I’ve been a coach for many years now, mainly at the jr. high level. I was dug back into the sport 10 years ago by a group of girls who as sixth graders, didn’t want one of their dad’s to be their coach. “Come on,” they’d plead, “you know you’d want to coach us! We are just that good!” Well, they were. I was never failed to be amazed at how they’d push each other to new highs, both on the court, the classroom, and other arenas. I miss that mean and refer to them ofter in coaching as the best “team” I’ve coached as they had their star players, but the engine that powered that team (at least in jr. high) was the subs I could put in. High energy girls who weren’t always the most talented athletically, but would charge our team with their play on the floor.
Now, after this group, I’ve had many years of awesome teams, some better then others, but all a blast to coach. However, once they leave my classroom and team, the cool factor kicks in, and let’s be honest, an elementary teacher and jr. high coach is hardly cool! 🙂 But, in going to games, talking at church, you watch these kids grow up, go to college, and for some, play ball there as well.
Last night, my oldest daughter played in her first JV game as a freshman, and had hinted that she had a “Mollie” as her coach. Well, I didn’t think anything of it as the door of JV coach’s revolves pretty freely (someday I’d like to try that). Anyway, I go to the game, and the Mollie is a former player! Wow, talk about feeling old as she played for me a while ago. Well, after the game, it was fun talking to Mollie because she was amazed that she was coaching MY daughter, who was very little at time.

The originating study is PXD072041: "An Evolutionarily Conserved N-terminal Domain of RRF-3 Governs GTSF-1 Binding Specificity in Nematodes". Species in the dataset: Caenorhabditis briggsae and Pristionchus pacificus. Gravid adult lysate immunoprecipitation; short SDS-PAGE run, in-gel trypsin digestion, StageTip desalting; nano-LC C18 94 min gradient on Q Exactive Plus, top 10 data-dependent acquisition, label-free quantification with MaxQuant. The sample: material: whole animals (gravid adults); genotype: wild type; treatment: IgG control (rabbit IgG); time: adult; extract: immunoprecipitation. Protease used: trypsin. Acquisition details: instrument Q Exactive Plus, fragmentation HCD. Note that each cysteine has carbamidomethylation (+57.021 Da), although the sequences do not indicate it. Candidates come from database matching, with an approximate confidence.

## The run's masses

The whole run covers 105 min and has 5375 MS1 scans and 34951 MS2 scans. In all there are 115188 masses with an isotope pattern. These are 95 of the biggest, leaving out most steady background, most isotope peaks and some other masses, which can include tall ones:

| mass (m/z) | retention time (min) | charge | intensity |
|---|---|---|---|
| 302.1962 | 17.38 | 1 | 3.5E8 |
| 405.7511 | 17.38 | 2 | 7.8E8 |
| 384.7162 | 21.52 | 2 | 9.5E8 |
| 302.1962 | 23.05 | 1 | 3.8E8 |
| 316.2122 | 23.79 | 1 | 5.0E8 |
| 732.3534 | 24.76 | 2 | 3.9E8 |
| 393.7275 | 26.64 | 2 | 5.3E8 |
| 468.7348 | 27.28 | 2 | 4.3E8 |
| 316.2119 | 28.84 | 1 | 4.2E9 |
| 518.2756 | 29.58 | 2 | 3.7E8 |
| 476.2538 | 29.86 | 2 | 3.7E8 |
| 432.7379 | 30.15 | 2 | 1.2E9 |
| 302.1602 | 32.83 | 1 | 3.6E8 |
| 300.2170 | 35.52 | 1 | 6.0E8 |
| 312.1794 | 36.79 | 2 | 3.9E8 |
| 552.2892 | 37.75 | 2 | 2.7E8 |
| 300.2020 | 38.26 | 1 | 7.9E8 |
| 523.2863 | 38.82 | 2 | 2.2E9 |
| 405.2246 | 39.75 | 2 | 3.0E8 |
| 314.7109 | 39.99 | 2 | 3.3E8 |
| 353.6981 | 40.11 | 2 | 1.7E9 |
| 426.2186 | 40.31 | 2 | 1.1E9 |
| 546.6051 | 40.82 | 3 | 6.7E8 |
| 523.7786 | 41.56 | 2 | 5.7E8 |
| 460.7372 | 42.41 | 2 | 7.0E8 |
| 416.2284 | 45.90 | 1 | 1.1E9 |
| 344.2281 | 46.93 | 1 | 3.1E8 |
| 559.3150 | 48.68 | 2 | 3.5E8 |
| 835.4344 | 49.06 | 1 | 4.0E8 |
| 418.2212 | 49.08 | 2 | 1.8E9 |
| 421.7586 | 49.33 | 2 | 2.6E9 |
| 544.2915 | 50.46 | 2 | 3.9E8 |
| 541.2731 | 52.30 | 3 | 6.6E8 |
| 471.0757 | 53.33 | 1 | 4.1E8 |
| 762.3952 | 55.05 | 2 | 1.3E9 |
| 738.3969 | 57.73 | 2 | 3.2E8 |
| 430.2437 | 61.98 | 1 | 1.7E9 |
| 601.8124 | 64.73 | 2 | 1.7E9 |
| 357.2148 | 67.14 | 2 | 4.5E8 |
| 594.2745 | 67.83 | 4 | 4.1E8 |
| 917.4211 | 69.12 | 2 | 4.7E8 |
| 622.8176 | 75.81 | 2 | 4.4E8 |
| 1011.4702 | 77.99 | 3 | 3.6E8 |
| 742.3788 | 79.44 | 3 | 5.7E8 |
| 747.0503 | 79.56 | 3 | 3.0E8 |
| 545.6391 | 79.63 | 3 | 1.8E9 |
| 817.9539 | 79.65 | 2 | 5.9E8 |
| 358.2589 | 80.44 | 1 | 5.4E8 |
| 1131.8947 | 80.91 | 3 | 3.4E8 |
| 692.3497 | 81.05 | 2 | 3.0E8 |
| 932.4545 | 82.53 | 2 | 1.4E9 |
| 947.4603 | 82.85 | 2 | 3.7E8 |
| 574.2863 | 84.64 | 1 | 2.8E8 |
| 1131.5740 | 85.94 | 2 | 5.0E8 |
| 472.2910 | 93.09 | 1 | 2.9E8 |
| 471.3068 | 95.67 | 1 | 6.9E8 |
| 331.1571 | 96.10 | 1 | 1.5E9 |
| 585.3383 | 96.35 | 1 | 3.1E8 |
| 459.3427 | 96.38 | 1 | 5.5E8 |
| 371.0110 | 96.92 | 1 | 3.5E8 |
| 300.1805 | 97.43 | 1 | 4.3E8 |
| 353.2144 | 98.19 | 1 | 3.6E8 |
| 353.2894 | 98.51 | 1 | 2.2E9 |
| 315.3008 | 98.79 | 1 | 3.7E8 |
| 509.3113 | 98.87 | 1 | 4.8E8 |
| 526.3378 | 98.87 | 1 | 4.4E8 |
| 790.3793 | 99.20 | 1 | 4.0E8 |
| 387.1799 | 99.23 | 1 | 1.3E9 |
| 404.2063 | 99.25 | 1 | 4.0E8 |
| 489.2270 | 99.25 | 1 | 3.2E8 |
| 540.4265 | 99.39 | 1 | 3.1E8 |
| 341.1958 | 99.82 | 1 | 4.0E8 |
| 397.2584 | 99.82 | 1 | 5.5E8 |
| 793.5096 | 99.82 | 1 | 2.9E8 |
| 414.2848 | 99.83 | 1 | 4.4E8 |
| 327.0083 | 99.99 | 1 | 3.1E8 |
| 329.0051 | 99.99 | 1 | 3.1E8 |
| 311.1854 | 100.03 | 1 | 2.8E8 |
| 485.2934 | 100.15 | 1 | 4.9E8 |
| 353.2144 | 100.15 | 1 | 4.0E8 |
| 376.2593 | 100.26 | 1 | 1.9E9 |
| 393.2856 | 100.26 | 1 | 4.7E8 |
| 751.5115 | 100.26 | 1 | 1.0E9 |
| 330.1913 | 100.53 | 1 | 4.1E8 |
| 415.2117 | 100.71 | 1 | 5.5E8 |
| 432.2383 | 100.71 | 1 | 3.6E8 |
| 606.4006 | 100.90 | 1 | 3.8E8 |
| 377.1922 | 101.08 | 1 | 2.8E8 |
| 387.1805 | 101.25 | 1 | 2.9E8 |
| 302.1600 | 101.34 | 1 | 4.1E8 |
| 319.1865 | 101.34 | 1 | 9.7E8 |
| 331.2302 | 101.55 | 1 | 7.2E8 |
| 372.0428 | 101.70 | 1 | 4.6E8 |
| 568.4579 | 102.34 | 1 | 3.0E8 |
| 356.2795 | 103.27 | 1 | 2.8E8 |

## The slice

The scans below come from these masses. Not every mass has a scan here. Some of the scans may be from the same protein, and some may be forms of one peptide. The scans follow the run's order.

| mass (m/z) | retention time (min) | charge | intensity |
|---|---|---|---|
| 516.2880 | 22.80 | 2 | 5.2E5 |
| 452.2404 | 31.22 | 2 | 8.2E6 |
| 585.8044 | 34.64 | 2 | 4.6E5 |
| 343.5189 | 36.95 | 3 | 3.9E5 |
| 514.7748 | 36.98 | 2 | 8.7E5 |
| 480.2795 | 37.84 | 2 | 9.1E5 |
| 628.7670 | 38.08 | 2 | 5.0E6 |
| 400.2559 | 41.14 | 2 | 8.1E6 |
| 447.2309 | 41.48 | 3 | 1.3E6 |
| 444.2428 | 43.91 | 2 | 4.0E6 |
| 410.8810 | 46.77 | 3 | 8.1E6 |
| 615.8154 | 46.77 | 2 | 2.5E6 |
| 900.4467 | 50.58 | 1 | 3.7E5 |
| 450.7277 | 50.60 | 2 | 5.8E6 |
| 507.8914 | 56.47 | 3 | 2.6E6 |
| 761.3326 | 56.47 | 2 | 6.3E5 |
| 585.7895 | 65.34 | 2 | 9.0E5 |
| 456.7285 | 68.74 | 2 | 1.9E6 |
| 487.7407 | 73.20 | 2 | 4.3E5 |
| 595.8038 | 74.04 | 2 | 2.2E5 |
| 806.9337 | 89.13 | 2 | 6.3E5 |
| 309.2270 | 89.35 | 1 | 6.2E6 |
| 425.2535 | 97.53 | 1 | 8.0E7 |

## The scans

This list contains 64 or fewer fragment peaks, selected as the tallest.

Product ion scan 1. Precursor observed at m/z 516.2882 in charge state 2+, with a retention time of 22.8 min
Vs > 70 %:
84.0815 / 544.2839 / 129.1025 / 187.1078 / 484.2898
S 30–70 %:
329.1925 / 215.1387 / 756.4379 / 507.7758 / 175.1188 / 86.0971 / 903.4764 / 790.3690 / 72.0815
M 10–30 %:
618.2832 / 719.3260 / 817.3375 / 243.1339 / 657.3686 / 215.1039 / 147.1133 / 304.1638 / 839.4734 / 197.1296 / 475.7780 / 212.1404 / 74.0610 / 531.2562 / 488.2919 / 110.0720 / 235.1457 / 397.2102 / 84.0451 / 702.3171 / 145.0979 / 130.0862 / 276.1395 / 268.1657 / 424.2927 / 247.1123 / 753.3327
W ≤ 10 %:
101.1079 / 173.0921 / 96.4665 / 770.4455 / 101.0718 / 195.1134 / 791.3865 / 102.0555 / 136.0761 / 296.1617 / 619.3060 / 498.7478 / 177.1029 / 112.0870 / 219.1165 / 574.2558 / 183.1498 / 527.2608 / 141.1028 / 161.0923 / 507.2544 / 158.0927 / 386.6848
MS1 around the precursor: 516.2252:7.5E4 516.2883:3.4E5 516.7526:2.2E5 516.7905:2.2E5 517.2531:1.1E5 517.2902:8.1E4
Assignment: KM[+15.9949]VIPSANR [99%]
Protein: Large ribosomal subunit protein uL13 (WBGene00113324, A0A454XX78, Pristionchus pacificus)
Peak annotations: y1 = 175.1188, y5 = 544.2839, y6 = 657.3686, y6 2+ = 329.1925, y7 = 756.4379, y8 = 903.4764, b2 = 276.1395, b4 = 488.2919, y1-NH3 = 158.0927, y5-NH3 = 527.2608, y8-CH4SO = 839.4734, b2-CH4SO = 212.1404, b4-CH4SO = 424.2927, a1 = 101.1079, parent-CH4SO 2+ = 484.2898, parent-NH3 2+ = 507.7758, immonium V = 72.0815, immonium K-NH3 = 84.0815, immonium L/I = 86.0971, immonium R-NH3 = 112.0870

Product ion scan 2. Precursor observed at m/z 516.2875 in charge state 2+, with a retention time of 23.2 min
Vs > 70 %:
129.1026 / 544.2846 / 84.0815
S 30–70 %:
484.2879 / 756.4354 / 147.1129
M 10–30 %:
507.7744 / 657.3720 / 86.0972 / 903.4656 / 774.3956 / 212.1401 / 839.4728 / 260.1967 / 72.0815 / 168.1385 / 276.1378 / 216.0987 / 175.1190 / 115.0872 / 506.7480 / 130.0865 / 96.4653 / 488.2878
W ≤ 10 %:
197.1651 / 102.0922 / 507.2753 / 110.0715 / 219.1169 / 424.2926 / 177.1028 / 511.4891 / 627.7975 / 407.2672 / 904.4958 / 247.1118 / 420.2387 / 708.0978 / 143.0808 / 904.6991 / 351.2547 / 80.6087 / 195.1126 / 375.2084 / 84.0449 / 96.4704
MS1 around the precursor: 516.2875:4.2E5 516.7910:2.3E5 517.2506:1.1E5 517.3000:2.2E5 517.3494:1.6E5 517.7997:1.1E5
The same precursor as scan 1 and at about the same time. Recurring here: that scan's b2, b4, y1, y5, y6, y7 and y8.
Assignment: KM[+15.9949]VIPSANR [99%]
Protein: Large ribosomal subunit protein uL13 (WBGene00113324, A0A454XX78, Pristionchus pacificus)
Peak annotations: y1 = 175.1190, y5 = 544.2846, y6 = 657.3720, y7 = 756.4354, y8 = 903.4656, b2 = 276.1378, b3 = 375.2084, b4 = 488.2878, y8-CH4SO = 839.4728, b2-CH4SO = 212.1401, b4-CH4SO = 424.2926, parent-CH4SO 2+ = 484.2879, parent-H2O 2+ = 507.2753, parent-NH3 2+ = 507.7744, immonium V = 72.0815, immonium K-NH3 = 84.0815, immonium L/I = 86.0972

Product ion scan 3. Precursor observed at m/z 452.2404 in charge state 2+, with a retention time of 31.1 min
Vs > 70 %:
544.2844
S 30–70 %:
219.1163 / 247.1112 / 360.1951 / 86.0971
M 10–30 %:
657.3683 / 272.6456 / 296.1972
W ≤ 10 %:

I’m reaching that point in my career where former students are in the school teaching, but this one really struck me as a “wow, time just keeps moving” moment. A very cool moment because Mollie was a great player and just a neat person, and to see her move into a role like this just seems to fit her.
But a “dang, you are old” moment none the less! 🙂